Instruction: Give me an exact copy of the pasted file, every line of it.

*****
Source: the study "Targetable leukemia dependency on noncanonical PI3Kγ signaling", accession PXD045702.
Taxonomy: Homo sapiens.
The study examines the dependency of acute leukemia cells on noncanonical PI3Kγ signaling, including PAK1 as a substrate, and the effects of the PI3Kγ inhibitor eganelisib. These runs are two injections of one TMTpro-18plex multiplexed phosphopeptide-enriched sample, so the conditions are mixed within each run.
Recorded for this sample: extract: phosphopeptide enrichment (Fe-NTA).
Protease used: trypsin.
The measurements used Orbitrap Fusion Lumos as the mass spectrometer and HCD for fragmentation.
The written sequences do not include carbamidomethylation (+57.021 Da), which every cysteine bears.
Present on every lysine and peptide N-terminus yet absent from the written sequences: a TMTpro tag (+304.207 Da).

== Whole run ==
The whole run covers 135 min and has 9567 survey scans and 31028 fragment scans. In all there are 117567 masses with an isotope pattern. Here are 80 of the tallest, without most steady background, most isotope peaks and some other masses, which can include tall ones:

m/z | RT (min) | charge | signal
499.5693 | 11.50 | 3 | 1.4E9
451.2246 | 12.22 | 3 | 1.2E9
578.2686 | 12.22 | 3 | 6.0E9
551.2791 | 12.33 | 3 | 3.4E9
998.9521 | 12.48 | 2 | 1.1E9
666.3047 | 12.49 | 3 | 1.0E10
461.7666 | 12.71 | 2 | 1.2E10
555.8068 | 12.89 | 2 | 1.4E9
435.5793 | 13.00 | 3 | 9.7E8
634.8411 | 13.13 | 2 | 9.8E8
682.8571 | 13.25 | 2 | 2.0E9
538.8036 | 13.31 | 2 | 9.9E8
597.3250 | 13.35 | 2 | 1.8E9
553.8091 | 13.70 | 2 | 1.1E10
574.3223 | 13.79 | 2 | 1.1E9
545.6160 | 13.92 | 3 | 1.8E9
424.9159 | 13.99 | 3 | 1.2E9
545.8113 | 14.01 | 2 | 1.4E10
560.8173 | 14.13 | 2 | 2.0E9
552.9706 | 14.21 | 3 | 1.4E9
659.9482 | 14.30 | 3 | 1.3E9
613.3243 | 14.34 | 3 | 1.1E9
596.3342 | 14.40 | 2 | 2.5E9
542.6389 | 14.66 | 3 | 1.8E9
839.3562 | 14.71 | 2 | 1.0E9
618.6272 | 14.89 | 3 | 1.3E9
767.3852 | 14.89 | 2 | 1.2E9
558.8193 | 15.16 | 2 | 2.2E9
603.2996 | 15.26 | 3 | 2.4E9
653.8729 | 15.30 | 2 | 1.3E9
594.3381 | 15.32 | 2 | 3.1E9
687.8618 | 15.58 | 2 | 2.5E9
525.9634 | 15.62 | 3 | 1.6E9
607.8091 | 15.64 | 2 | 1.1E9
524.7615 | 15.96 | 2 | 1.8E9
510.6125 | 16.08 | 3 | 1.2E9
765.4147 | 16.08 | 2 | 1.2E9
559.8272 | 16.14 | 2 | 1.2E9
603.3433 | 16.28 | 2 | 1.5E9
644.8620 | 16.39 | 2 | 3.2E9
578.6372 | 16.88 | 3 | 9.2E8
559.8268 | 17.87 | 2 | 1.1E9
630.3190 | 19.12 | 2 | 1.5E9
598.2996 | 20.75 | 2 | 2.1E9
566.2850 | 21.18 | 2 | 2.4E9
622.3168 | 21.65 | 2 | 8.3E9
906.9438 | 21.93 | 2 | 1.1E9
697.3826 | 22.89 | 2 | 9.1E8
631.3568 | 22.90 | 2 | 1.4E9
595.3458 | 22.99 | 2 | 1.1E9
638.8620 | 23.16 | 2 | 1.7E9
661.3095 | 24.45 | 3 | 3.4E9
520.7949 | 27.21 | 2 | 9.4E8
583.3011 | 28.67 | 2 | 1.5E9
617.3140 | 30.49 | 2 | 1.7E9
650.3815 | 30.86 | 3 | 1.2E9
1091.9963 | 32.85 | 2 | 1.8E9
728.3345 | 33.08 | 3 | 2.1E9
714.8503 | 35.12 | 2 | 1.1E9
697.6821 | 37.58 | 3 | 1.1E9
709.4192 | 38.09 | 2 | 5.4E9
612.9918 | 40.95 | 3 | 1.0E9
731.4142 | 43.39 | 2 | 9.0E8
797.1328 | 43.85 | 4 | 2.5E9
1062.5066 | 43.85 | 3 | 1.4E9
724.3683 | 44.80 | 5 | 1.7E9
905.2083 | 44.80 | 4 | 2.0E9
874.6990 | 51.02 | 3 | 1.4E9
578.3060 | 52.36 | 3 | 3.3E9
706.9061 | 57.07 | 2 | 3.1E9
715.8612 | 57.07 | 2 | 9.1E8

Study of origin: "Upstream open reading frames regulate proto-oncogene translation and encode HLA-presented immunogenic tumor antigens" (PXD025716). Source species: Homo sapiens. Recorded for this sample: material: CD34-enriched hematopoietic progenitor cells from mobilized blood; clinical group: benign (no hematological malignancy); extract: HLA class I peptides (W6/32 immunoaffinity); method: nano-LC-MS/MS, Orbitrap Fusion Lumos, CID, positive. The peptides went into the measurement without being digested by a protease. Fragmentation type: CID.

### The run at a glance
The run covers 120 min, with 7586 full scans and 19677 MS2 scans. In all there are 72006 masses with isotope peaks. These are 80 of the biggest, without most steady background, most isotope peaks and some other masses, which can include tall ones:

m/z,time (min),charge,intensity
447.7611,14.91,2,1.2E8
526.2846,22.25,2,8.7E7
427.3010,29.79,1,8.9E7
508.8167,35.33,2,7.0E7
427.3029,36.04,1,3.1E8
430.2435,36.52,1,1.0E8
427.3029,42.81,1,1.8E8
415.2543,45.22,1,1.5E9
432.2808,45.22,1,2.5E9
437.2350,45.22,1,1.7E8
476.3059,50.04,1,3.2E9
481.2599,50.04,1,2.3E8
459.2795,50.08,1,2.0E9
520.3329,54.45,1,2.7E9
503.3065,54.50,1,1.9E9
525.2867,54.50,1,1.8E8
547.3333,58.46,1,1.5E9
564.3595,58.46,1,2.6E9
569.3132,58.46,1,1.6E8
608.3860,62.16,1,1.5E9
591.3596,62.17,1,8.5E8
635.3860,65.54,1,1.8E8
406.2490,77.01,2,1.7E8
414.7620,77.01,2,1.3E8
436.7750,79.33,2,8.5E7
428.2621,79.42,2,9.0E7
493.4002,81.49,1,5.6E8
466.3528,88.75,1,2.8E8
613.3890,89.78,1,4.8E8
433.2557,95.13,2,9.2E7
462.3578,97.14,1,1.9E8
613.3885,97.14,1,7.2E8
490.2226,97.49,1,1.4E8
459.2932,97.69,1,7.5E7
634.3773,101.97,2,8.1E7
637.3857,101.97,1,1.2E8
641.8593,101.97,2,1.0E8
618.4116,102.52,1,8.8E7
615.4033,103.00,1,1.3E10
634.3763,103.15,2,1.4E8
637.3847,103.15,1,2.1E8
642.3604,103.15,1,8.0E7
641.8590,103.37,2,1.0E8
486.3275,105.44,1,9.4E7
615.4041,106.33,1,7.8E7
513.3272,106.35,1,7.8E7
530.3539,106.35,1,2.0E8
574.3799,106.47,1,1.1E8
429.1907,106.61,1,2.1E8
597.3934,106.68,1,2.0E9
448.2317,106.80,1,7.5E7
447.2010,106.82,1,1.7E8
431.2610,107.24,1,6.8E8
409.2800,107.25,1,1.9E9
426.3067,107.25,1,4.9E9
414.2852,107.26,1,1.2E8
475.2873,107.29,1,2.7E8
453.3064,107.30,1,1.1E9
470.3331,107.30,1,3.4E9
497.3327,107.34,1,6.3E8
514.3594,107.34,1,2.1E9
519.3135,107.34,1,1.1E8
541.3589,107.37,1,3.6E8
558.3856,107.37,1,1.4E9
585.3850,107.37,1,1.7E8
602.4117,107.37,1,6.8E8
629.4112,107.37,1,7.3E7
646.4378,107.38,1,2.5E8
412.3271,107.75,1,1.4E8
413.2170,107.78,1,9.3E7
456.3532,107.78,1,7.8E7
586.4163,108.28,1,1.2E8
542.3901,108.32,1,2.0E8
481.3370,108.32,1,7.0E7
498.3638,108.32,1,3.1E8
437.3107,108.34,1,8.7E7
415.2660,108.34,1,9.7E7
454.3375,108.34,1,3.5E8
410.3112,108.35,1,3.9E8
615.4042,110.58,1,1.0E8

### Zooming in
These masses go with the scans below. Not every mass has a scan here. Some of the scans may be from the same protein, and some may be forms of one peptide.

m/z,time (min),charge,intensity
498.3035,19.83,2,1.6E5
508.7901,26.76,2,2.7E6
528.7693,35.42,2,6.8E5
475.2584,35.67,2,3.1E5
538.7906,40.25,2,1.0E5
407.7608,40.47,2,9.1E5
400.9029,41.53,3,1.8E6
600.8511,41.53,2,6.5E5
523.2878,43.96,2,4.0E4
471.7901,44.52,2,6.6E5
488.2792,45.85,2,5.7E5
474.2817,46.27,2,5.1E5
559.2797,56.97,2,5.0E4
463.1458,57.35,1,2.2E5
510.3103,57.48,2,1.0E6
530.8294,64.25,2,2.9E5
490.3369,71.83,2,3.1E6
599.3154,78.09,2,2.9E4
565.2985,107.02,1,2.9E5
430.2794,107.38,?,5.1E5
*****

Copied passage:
Source: the study "Targetable leukemia dependency on noncanonical PI3Kγ signaling", accession PXD045702.
Taxonomy: Homo sapiens.
The study examines the dependency of acute leukemia cells on noncanonical PI3Kγ signaling, including PAK1 as a substrate, and the effects of the PI3Kγ inhibitor eganelisib. These runs are two injections of one TMTpro-18plex multiplexed phosphopeptide-enriched sample, so the conditions are mixed within each run.
Recorded for this sample: extract: phosphopeptide enrichment (Fe-NTA).
Protease used: trypsin.
The measurements used Orbitrap Fusion Lumos as the mass spectrometer and HCD for fragmentation.
The written sequences do not include carbamidomethylation (+57.021 Da), which every cysteine bears.
Present on every lysine and peptide N-terminus yet absent from the written sequences: a TMTpro tag (+304.207 Da).

== Whole run ==
The whole run covers 135 min and has 9567 survey scans and 31028 fragment scans. In all there are 117567 masses with an isotope pattern. Here are 80 of the tallest, without most steady background, most isotope peaks and some other masses, which can include tall ones:

m/z | RT (min) | charge | signal
499.5693 | 11.50 | 3 | 1.4E9
451.2246 | 12.22 | 3 | 1.2E9
578.2686 | 12.22 | 3 | 6.0E9
551.2791 | 12.33 | 3 | 3.4E9
998.9521 | 12.48 | 2 | 1.1E9
666.3047 | 12.49 | 3 | 1.0E10
461.7666 | 12.71 | 2 | 1.2E10
555.8068 | 12.89 | 2 | 1.4E9
435.5793 | 13.00 | 3 | 9.7E8
634.8411 | 13.13 | 2 | 9.8E8
682.8571 | 13.25 | 2 | 2.0E9
538.8036 | 13.31 | 2 | 9.9E8
597.3250 | 13.35 | 2 | 1.8E9
553.8091 | 13.70 | 2 | 1.1E10
574.3223 | 13.79 | 2 | 1.1E9
545.6160 | 13.92 | 3 | 1.8E9
424.9159 | 13.99 | 3 | 1.2E9
545.8113 | 14.01 | 2 | 1.4E10
560.8173 | 14.13 | 2 | 2.0E9
552.9706 | 14.21 | 3 | 1.4E9
659.9482 | 14.30 | 3 | 1.3E9
613.3243 | 14.34 | 3 | 1.1E9
596.3342 | 14.40 | 2 | 2.5E9
542.6389 | 14.66 | 3 | 1.8E9
839.3562 | 14.71 | 2 | 1.0E9
618.6272 | 14.89 | 3 | 1.3E9
767.3852 | 14.89 | 2 | 1.2E9
558.8193 | 15.16 | 2 | 2.2E9
603.2996 | 15.26 | 3 | 2.4E9
653.8729 | 15.30 | 2 | 1.3E9
594.3381 | 15.32 | 2 | 3.1E9
687.8618 | 15.58 | 2 | 2.5E9
525.9634 | 15.62 | 3 | 1.6E9
607.8091 | 15.64 | 2 | 1.1E9
524.7615 | 15.96 | 2 | 1.8E9
510.6125 | 16.08 | 3 | 1.2E9
765.4147 | 16.08 | 2 | 1.2E9
559.8272 | 16.14 | 2 | 1.2E9
603.3433 | 16.28 | 2 | 1.5E9
644.8620 | 16.39 | 2 | 3.2E9
578.6372 | 16.88 | 3 | 9.2E8
559.8268 | 17.87 | 2 | 1.1E9
630.3190 | 19.12 | 2 | 1.5E9
598.2996 | 20.75 | 2 | 2.1E9
566.2850 | 21.18 | 2 | 2.4E9
622.3168 | 21.65 | 2 | 8.3E9
906.9438 | 21.93 | 2 | 1.1E9
697.3826 | 22.89 | 2 | 9.1E8
631.3568 | 22.90 | 2 | 1.4E9
595.3458 | 22.99 | 2 | 1.1E9
638.8620 | 23.16 | 2 | 1.7E9
661.3095 | 24.45 | 3 | 3.4E9
520.7949 | 27.21 | 2 | 9.4E8
583.3011 | 28.67 | 2 | 1.5E9
617.3140 | 30.49 | 2 | 1.7E9
650.3815 | 30.86 | 3 | 1.2E9
1091.9963 | 32.85 | 2 | 1.8E9
728.3345 | 33.08 | 3 | 2.1E9
714.8503 | 35.12 | 2 | 1.1E9
697.6821 | 37.58 | 3 | 1.1E9
709.4192 | 38.09 | 2 | 5.4E9
612.9918 | 40.95 | 3 | 1.0E9
731.4142 | 43.39 | 2 | 9.0E8
797.1328 | 43.85 | 4 | 2.5E9
1062.5066 | 43.85 | 3 | 1.4E9
724.3683 | 44.80 | 5 | 1.7E9
905.2083 | 44.80 | 4 | 2.0E9
874.6990 | 51.02 | 3 | 1.4E9
578.3060 | 52.36 | 3 | 3.3E9
706.9061 | 57.07 | 2 | 3.1E9
715.8612 | 57.07 | 2 | 9.1E8

Study of origin: "Upstream open reading frames regulate proto-oncogene translation and encode HLA-presented immunogenic tumor antigens" (PXD025716). Source species: Homo sapiens. Recorded for this sample: material: CD34-enriched hematopoietic progenitor cells from mobilized blood; clinical group: benign (no hematological malignancy); extract: HLA class I peptides (W6/32 immunoaffinity); method: nano-LC-MS/MS, Orbitrap Fusion Lumos, CID, positive. The peptides went into the measurement without being digested by a protease. Fragmentation type: CID.

### The run at a glance
The run covers 120 min, with 7586 full scans and 19677 MS2 scans. In all there are 72006 masses with isotope peaks. These are 80 of the biggest, without most steady background, most isotope peaks and some other masses, which can include tall ones:

m/z,time (min),charge,intensity
447.7611,14.91,2,1.2E8
526.2846,22.25,2,8.7E7
427.3010,29.79,1,8.9E7
508.8167,35.33,2,7.0E7
427.3029,36.04,1,3.1E8
430.2435,36.52,1,1.0E8
427.3029,42.81,1,1.8E8
415.2543,45.22,1,1.5E9
432.2808,45.22,1,2.5E9
437.2350,45.22,1,1.7E8
476.3059,50.04,1,3.2E9
481.2599,50.04,1,2.3E8
459.2795,50.08,1,2.0E9
520.3329,54.45,1,2.7E9
503.3065,54.50,1,1.9E9
525.2867,54.50,1,1.8E8
547.3333,58.46,1,1.5E9
564.3595,58.46,1,2.6E9
569.3132,58.46,1,1.6E8
608.3860,62.16,1,1.5E9
591.3596,62.17,1,8.5E8
635.3860,65.54,1,1.8E8
406.2490,77.01,2,1.7E8
414.7620,77.01,2,1.3E8
436.7750,79.33,2,8.5E7
428.2621,79.42,2,9.0E7
493.4002,81.49,1,5.6E8
466.3528,88.75,1,2.8E8
613.3890,89.78,1,4.8E8
433.2557,95.13,2,9.2E7
462.3578,97.14,1,1.9E8
613.3885,97.14,1,7.2E8
490.2226,97.49,1,1.4E8
459.2932,97.69,1,7.5E7
634.3773,101.97,2,8.1E7
637.3857,101.97,1,1.2E8
641.8593,101.97,2,1.0E8
618.4116,102.52,1,8.8E7
615.4033,103.00,1,1.3E10
634.3763,103.15,2,1.4E8
637.3847,103.15,1,2.1E8
642.3604,103.15,1,8.0E7
641.8590,103.37,2,1.0E8
486.3275,105.44,1,9.4E7
615.4041,106.33,1,7.8E7
513.3272,106.35,1,7.8E7
530.3539,106.35,1,2.0E8
574.3799,106.47,1,1.1E8
429.1907,106.61,1,2.1E8
597.3934,106.68,1,2.0E9
448.2317,106.80,1,7.5E7
447.2010,106.82,1,1.7E8
431.2610,107.24,1,6.8E8
409.2800,107.25,1,1.9E9
426.3067,107.25,1,4.9E9
414.2852,107.26,1,1.2E8
475.2873,107.29,1,2.7E8
453.3064,107.30,1,1.1E9
470.3331,107.30,1,3.4E9
497.3327,107.34,1,6.3E8
514.3594,107.34,1,2.1E9
519.3135,107.34,1,1.1E8
541.3589,107.37,1,3.6E8
558.3856,107.37,1,1.4E9
585.3850,107.37,1,1.7E8
602.4117,107.37,1,6.8E8
629.4112,107.37,1,7.3E7
646.4378,107.38,1,2.5E8
412.3271,107.75,1,1.4E8
413.2170,107.78,1,9.3E7
456.3532,107.78,1,7.8E7
586.4163,108.28,1,1.2E8
542.3901,108.32,1,2.0E8
481.3370,108.32,1,7.0E7
498.3638,108.32,1,3.1E8
437.3107,108.34,1,8.7E7
415.2660,108.34,1,9.7E7
454.3375,108.34,1,3.5E8
410.3112,108.35,1,3.9E8
615.4042,110.58,1,1.0E8

### Zooming in
These masses go with the scans below. Not every mass has a scan here. Some of the scans may be from the same protein, and some may be forms of one peptide.

m/z,time (min),charge,intensity
498.3035,19.83,2,1.6E5
508.7901,26.76,2,2.7E6
528.7693,35.42,2,6.8E5
475.2584,35.67,2,3.1E5
538.7906,40.25,2,1.0E5
407.7608,40.47,2,9.1E5
400.9029,41.53,3,1.8E6
600.8511,41.53,2,6.5E5
523.2878,43.96,2,4.0E4
471.7901,44.52,2,6.6E5
488.2792,45.85,2,5.7E5
474.2817,46.27,2,5.1E5
559.2797,56.97,2,5.0E4
463.1458,57.35,1,2.2E5
510.3103,57.48,2,1.0E6
530.8294,64.25,2,2.9E5
490.3369,71.83,2,3.1E6
599.3154,78.09,2,2.9E4
565.2985,107.02,1,2.9E5
430.2794,107.38,?,5.1E5